CLEMSON—For the fanbase wondering how the 2017 Clemson Tiger could ever overcome the losses of Mike Williams and Artavis Scott—two of the most decorate receivers to play at Clemson—there may not be as much need for concern as one might think.
Because for the first time in his eight years at Clemson, wide receivers coach Jeff Scott believes that he has nine scholarship guys that can all step on the field and get and the job done.
“You don’t just replace a fourth-year player with a freshman right away, but this is the first time that I’ve had nine scholarship guys that I feel can go out there and play winning football,” wide receivers coach and co-offensive coordinator Jeff Scott said. ““After the first practice, the coaches get together in the locker room and are like, ‘Alright, how are your freshmen? What do you think?’
“This is the first time that I can remember that every coach is like, ‘Yes, we hit on him. This guy is exactly what we thought or even a little bit more.’ Obviously, it’s early. We’re in jerseys and shorts the first couple of days, but just from an athleticism standpoint and then also from a maturity standpoint.”
The one name that has begun to cause a stir within the coaching staff is wide receiver Amari Rodgers, who’s maturity and ball skills have made him into an instant threat to the depth chart.
“I know from my position Amari Rodgers is probably one of the most mature freshmen that I’ve had in my eight years at Clemson,” Scott said. “Just super focused, and that’s not something that you can—you learn a little bit about them in the recruiting process and all that, but you can’t find that out until they get here.
“Sometimes as freshmen it takes them a little while to figure out how serious, how important everything is. You know the install—it’s not good enough just to come and have the install meeting with the coach. He’s coming in an hour early and getting on the computer and taking your own notes before we actually have the meeting—that’s stuff that the typical junior or senior would do. Asking the right questions.”
As shocking as that statement may be considering the names that have played at “Wide Receiver U,” it is the emergence of the freshmen that have a veteran looking at a possible position change.
Junior wide receiver Ray-Ray McCloud has been unable to catch passes during the first three days of camp due to a screw being put in his hand, but with his ability to run and defend the Tigers have been having McCloud practice with the defensive backs—something that was discussed earlier in the summer with the veteran.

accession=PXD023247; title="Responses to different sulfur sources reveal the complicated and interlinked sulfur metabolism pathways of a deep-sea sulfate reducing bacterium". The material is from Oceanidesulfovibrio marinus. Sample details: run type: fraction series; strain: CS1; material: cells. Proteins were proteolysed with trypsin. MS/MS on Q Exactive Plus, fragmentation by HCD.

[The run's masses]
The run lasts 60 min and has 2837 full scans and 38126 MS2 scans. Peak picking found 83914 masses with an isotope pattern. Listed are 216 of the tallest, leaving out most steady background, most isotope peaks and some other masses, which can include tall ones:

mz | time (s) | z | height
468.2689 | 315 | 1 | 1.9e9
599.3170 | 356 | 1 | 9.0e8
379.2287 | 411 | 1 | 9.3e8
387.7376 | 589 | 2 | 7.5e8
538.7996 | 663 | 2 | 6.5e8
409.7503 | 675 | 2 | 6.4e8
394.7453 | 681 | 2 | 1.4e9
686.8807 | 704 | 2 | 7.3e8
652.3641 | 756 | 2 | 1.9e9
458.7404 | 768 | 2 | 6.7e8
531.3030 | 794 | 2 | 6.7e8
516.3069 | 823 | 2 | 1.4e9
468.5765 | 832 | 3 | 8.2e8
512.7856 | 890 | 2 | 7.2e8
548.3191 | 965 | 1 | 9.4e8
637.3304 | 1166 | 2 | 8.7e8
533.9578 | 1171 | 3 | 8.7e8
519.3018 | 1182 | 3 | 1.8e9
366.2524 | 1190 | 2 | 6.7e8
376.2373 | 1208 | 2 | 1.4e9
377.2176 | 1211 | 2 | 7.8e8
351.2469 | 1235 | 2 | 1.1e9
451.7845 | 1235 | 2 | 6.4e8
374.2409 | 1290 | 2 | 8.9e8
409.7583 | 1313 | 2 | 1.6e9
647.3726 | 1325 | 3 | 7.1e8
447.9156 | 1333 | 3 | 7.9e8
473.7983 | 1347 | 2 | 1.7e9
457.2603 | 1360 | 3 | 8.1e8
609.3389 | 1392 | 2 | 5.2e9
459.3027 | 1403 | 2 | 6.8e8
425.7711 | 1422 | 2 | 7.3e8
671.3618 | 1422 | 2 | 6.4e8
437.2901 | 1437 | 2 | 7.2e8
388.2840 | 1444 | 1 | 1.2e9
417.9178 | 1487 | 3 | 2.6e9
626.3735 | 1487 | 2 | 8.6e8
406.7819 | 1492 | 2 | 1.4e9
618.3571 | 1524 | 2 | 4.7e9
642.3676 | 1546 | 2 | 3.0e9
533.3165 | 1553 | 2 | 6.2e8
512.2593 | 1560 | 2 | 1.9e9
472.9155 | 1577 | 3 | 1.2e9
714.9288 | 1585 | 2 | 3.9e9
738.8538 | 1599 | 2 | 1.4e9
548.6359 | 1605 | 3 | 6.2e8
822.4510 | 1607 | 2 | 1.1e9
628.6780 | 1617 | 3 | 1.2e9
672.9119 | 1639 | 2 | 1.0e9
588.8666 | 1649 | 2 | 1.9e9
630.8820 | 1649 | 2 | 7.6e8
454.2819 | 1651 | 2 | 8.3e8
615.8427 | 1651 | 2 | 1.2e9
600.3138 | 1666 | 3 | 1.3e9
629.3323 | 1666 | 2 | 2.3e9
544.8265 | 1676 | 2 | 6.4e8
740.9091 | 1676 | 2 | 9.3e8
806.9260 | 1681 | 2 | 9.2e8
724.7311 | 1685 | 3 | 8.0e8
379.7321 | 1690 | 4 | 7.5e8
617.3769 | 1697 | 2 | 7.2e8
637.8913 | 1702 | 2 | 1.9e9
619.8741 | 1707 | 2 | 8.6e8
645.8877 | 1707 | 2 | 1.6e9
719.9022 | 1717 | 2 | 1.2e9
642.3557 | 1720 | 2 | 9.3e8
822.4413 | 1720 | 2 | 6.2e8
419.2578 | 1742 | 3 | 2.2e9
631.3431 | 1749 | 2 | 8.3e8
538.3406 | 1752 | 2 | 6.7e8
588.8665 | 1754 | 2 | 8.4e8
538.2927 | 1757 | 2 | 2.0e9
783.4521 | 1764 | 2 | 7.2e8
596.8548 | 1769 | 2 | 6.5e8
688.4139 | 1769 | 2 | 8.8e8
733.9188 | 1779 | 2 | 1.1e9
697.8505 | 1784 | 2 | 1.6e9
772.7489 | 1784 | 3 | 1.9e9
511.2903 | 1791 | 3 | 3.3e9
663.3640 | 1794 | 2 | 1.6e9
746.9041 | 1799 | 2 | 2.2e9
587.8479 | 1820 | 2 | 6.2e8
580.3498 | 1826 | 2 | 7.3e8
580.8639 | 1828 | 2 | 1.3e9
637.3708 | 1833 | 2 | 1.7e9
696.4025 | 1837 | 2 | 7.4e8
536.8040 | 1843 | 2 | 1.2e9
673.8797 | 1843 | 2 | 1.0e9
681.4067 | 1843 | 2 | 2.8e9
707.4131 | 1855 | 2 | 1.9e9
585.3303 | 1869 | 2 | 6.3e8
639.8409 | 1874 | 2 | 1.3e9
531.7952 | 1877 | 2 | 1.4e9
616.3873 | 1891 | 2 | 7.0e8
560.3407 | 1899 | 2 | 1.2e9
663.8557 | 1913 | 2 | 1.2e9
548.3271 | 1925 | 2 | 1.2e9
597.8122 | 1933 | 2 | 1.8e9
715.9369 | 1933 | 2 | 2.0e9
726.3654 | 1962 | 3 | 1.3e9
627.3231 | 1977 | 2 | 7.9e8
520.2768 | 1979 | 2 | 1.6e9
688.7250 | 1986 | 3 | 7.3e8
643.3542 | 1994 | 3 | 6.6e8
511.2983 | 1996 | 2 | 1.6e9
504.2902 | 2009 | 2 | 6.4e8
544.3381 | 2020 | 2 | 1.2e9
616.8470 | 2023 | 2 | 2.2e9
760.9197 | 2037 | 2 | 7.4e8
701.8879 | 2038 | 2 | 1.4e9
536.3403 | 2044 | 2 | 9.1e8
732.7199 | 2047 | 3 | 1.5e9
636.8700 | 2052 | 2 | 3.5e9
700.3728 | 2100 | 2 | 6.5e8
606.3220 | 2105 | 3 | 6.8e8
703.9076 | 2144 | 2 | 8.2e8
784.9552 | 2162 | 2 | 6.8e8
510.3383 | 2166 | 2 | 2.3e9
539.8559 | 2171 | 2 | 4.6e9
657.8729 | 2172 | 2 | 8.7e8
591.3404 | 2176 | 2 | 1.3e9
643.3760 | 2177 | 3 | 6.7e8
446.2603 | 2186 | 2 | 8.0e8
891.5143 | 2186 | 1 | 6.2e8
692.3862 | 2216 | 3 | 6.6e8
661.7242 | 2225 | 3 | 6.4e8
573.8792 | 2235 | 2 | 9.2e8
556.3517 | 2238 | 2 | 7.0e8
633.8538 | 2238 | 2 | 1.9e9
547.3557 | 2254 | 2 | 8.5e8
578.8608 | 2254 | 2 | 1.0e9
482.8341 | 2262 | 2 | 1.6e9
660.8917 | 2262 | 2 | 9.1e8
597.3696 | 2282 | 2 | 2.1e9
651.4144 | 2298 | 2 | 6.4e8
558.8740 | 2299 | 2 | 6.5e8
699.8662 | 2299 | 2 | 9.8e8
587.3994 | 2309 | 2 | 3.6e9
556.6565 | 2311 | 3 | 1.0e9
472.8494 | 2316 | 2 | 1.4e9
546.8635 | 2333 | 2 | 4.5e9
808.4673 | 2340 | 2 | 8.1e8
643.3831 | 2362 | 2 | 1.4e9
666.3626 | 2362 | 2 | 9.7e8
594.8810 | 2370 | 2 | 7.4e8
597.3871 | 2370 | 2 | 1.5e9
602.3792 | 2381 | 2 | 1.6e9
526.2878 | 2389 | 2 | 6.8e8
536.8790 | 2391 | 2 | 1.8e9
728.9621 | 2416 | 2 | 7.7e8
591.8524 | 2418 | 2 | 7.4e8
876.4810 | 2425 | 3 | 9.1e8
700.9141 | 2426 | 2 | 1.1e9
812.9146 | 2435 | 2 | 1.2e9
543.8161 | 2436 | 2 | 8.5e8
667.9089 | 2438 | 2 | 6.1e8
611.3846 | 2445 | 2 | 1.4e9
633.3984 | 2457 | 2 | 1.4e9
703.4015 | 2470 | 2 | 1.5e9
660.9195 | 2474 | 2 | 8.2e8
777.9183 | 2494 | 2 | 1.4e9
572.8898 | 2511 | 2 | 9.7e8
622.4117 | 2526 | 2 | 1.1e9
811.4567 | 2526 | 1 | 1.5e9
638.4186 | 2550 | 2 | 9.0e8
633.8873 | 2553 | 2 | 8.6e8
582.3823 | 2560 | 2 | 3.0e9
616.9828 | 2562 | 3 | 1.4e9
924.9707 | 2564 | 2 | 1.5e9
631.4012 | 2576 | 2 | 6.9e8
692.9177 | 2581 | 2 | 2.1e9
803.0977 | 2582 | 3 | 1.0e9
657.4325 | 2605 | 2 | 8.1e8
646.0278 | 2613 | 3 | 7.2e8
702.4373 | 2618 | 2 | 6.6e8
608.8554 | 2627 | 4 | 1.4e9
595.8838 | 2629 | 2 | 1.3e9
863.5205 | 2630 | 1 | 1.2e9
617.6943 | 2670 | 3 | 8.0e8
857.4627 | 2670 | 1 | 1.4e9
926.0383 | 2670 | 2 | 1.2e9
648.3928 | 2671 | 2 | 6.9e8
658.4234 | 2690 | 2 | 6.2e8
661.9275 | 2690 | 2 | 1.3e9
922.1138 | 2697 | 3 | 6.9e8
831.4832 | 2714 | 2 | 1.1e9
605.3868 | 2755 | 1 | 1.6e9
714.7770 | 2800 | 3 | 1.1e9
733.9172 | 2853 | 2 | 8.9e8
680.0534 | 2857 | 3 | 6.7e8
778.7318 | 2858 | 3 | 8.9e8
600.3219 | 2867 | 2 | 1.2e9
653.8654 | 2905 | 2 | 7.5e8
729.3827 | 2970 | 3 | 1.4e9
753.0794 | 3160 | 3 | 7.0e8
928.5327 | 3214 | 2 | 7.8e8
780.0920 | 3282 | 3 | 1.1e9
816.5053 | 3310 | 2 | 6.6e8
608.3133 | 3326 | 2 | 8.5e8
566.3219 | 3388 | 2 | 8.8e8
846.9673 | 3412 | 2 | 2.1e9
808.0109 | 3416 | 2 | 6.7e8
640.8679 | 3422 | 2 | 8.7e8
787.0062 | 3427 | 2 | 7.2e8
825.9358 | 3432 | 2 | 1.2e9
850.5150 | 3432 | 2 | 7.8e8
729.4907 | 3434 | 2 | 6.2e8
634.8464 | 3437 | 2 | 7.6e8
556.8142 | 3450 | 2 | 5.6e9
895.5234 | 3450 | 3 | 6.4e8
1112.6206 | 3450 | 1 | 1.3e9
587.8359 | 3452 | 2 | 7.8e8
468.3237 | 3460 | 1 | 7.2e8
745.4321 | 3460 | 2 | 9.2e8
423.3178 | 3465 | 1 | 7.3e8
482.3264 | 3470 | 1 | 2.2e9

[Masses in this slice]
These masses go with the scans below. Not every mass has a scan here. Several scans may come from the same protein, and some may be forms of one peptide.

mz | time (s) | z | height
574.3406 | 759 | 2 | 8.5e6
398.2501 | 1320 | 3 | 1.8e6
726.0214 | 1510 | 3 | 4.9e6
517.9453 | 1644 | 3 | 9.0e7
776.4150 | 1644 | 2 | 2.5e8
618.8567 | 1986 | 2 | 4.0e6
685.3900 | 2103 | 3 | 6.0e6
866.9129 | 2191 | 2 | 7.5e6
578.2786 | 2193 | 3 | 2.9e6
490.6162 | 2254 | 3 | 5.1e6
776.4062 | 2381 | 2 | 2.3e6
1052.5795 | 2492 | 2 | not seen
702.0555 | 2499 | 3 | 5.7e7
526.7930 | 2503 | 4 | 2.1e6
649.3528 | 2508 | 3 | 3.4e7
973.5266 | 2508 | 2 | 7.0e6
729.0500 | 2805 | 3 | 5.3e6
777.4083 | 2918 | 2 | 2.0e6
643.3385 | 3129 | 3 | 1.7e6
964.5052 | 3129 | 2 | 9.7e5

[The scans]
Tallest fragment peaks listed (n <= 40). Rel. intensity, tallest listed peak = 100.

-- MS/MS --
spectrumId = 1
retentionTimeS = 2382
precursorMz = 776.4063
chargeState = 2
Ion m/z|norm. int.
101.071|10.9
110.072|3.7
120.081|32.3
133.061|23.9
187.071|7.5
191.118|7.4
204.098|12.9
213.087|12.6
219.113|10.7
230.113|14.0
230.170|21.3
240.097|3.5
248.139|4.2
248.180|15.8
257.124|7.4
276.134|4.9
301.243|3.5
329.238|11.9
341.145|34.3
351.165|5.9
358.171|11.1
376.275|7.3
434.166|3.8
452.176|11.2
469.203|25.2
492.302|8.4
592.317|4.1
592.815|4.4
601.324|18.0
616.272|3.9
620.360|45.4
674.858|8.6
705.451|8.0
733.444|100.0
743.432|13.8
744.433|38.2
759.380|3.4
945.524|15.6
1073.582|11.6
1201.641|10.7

“We’re trying to us him in different ways,” head coach Dabo Swinney said. “We had him back peddling, and then we had him running routes. He can’t catch the ball right now, but he can get over there and cover. It’s been kind of fun watching him, because he’s one of those rare guys that can play either side of the ball.
“We don’t really do anything to waste time. That is something that we actually talked about his summer and he was kind of open to it because we know what he can do (at wide receiver) but he might be a guy that can go and work nickel or we can take a guy and put him at nickel and he can be just a corner guy or an emergency guy.”
The two freshmen receivers, Rodgers and Tee Higgins, entered Clemson only five weeks ago, but in that short amount of time have shown that they have what it takes to compete at the level of the former Tiger greats.
“I’ve been very pleased with all our freshmen. We’re going really fast from an install standpoint,” Scott said. “We really wanted to be really aggressive with our install and get as much in as we could and really challenge, not just our freshmen, but that next group of guys that need to step up this year. Those freshmen have responded well.
“As a coach, I just can gauge it off, I can remember when Nuk Hopkins came in as a freshman. I can remember when Sammy (Watkins) and Martavis Bryant and Charone Peake and those guys came in as freshman, and the questions I would ask and the responses I would get back. Amari and Tee have done an excellent job.”